The Front Runner (2018) by Jason Reitman
Review by Zach Dennis
The beginning of day two of the festival started out with a bit of a slog and I blame Hugh Jackman.
The Front Runner follows the story of Gary Hart, a senator from Colorado that was the Democratic favorite in the 1988 presidential race before an affair scandal derailed and ultimately ended the run. Jackman plays Hart with Vera Farmiga appearing as Hart’s wife, J.K. Simmons as his campaign manager and Sara Paxton as Donna Rice, the woman Hart had an affair with.
I talked about this a bit on Twitter and on the podcast, but this seems to be yet another example of filmmakers trying to respond as quickly as possible to the Trump White House and a lack of understanding that acknowledging there’s an issue is so far past being useful. Similar to something like The Post, Reitman, along with screenwriters Matt Bai and Jay Carson, make multiple winks at the camera in the form of the absurdity of the situation now and how it has become both political and journalistic norms in today’s society.
The joke that one affair could derail this presidential campaign in 1988 and the comparisons to 2016 are so blatantly obvious I’m surprised they didn’t just invite Michael Moore to tag along.
Reitman isn’t saying anything new here and he isn’t showing anything either. The direction is limp and feels like an act of going through the motions. I get that we live in a tumultuous time where people, especially creative people, try to use their outlet to make sense of the chaos, but acknowledging the problem has no consolation here. Until filmmakers discover that, and that attempting to deconstruct or even vilify the actions of the other side, then we have nothing to say here.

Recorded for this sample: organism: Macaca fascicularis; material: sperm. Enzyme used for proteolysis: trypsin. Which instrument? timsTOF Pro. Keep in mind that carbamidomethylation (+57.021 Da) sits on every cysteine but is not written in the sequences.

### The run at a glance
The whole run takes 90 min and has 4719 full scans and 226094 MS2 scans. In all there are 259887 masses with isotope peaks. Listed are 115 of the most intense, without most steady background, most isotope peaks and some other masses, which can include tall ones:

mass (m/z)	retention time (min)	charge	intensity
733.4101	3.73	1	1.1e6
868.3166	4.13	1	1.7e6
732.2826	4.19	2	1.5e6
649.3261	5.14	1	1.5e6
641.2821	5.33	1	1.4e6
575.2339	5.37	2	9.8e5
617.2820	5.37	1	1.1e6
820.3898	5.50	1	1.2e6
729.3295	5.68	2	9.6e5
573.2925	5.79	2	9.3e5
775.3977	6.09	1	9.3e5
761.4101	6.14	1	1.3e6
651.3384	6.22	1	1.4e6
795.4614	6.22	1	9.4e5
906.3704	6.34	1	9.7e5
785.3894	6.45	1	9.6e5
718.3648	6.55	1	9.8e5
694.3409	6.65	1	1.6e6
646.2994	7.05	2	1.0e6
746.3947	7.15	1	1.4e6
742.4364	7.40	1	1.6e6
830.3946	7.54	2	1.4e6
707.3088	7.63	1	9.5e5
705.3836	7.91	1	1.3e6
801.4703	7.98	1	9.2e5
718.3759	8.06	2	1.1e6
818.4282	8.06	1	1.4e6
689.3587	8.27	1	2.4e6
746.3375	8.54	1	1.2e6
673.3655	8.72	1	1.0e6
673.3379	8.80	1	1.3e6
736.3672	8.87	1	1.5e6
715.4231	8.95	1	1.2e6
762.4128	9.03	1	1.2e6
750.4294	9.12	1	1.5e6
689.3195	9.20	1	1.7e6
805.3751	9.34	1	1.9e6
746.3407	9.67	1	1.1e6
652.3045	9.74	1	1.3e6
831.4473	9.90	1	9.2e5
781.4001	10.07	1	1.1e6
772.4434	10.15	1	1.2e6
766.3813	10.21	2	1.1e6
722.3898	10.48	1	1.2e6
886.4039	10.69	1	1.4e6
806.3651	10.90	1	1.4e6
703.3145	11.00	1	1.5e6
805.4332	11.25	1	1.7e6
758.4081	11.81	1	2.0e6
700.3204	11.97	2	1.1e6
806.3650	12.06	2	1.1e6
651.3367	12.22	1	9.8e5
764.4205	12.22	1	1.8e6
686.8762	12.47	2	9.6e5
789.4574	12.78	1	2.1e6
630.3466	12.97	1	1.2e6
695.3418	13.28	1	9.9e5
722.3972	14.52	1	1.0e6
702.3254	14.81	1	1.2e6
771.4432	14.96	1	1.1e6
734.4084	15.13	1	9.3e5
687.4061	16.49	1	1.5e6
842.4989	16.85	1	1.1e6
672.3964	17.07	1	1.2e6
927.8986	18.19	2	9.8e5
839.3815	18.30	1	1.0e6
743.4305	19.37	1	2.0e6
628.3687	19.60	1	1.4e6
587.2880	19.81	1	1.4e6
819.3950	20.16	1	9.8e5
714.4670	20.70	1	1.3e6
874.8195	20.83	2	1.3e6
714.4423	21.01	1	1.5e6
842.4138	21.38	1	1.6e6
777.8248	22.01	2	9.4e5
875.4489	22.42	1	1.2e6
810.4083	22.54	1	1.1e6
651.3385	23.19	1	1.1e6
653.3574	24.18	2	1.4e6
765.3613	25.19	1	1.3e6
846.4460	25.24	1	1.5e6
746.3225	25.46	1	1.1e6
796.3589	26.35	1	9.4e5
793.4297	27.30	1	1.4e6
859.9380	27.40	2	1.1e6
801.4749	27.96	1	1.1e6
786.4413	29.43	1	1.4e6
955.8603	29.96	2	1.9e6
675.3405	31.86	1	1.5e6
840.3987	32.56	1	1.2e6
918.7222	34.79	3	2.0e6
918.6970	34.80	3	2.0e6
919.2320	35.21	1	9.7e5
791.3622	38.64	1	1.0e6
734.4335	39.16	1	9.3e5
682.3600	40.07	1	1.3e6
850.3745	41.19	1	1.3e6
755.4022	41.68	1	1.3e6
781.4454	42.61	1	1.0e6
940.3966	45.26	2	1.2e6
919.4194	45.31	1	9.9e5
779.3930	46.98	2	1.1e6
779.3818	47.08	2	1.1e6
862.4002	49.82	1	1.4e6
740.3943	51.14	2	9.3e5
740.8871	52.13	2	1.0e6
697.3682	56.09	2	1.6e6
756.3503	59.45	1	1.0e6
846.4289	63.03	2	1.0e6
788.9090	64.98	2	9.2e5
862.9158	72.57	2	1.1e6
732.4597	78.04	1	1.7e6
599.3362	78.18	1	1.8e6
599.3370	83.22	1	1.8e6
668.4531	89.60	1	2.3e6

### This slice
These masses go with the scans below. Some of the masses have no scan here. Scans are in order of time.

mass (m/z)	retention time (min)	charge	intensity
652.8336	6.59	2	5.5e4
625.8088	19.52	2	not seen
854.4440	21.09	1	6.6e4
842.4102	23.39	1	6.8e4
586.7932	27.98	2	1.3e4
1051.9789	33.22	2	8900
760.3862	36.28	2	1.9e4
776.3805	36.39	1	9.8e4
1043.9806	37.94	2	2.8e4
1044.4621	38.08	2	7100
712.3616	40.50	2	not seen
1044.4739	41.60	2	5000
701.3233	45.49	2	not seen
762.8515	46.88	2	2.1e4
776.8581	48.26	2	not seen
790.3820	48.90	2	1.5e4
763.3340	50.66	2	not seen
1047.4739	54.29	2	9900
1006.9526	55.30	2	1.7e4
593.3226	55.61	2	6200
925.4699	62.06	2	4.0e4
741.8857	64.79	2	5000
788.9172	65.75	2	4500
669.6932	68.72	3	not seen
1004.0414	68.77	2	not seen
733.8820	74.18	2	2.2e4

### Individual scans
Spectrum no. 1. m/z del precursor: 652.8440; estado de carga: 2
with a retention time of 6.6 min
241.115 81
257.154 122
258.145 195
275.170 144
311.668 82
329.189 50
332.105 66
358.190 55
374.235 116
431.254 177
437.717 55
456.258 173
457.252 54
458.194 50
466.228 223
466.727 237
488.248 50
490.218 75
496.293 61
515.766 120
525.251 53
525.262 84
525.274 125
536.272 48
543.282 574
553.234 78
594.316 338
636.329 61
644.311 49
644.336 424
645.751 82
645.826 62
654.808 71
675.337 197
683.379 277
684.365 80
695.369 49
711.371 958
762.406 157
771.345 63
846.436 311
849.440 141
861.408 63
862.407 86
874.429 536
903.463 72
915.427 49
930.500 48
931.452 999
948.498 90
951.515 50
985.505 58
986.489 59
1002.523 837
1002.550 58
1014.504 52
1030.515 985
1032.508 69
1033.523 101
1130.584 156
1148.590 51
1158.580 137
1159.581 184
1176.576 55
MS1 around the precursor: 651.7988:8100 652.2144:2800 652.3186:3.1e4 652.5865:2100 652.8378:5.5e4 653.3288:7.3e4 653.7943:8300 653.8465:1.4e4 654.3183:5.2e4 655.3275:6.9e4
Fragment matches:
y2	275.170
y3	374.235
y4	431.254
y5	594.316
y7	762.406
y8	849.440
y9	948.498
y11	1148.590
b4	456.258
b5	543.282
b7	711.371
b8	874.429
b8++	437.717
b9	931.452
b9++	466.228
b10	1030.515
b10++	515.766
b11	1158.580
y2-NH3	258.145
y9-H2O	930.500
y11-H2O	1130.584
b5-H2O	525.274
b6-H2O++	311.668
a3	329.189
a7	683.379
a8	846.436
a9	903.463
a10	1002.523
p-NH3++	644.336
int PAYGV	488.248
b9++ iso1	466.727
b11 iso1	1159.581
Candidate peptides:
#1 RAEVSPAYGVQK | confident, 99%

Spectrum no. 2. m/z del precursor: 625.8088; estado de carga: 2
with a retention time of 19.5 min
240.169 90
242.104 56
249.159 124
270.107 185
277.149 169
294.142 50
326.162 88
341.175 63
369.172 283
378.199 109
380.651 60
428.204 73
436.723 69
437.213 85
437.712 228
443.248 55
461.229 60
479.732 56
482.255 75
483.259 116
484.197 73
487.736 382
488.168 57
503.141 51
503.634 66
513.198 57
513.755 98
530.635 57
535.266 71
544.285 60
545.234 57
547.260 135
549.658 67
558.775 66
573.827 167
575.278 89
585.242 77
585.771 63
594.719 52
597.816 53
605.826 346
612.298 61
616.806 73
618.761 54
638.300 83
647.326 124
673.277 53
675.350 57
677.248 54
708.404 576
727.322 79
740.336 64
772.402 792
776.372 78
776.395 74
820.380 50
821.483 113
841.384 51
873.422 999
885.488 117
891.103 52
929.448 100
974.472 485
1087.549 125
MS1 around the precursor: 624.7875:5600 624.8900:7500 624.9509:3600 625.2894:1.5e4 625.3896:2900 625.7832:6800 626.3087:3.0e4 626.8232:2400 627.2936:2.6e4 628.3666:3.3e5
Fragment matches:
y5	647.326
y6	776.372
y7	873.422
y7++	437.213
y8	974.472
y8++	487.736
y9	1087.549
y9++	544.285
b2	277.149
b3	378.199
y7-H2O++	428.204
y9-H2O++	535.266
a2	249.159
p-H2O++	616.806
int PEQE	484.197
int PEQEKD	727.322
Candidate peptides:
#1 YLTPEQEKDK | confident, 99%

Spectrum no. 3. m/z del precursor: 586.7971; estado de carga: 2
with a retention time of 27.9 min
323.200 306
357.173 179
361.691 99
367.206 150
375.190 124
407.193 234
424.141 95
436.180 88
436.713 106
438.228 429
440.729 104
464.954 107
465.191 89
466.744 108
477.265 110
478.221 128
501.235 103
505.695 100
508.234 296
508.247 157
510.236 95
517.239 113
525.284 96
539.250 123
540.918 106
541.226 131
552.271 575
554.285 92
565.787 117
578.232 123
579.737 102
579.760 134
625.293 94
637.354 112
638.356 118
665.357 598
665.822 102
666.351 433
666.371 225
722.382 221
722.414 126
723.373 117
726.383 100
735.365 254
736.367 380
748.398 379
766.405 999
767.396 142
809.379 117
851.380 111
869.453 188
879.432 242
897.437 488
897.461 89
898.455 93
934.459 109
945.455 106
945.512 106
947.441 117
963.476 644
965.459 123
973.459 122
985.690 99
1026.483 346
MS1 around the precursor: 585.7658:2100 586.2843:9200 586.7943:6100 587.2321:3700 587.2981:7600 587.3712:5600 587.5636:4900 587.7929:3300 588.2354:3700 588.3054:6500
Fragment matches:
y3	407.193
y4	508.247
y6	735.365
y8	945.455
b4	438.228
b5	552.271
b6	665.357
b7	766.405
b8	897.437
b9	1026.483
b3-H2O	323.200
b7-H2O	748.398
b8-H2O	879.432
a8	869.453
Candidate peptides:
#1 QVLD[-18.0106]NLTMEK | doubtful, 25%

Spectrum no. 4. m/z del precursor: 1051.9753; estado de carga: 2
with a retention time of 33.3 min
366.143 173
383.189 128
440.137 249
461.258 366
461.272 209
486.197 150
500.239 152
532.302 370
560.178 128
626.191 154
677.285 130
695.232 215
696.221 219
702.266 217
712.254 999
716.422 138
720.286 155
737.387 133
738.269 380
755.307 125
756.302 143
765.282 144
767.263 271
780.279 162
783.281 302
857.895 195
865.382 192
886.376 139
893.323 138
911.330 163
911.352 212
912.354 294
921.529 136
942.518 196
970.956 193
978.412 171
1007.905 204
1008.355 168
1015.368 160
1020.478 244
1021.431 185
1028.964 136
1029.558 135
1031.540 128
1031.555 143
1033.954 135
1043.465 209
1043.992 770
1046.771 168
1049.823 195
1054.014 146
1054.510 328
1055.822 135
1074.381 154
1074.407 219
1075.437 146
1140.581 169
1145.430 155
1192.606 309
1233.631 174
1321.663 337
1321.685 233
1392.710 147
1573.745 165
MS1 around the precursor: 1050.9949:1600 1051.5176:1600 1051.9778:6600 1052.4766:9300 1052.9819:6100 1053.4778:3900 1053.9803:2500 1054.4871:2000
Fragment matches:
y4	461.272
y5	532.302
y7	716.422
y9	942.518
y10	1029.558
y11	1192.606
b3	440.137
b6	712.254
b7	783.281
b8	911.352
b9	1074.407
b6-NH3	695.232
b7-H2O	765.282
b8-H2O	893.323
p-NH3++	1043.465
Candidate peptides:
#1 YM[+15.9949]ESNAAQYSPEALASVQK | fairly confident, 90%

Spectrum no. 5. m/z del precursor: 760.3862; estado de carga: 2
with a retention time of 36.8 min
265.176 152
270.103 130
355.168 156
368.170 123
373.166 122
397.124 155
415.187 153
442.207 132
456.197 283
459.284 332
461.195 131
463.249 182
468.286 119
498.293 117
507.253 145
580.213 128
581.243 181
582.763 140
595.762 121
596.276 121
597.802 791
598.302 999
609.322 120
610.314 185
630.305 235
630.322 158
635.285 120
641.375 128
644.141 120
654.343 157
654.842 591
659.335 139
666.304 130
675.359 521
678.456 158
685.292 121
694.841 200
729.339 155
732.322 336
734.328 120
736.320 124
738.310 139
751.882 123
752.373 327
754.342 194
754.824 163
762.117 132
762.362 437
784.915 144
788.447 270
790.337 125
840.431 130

In the defense of The Front Runner, I did like the way it handled Donna Rice, who rather than making her the faceless blame of Hart’s fall, is given more agency than other films centering around infidelity by powerful figures have done in the past. A decent portion of the film’s second act is designated to Rice and Hart aide Ginny Terzano (Jenna Kanell) not only probes the idea of martyrdom by media narratives, but the perception of women in the workplace and how their role can be quickly reduced depending on how the situation fluxuates.
I’d also commend the work by Jackman as Hart, who displays an angry disbelief that his transgressions but it also had me thinking whether or not Reitman, Bai and Carson (who worked with Hillary Clinton) were trying to make a connection between Clinton and Hart due to the focus on non-political issues during their campaigns. While it may be far-fetched to connect Hart’s infidelities to Clinton’s email scandal, the way they prop up Hart as this very intelligent, educated politician with answers to every political issue seems close to what the narrative behind Clinton was leading up to the 2016 election. Too bad that seems grossly unfair to Clinton to make that comparison.
The Front Runner seems quickly forgettable, and I don’t see it making as much of a cultural impact when it hits theaters as it would like because, like I said before, it isn’t offering us any new insight on our current political climate and sure doesn’t know how to.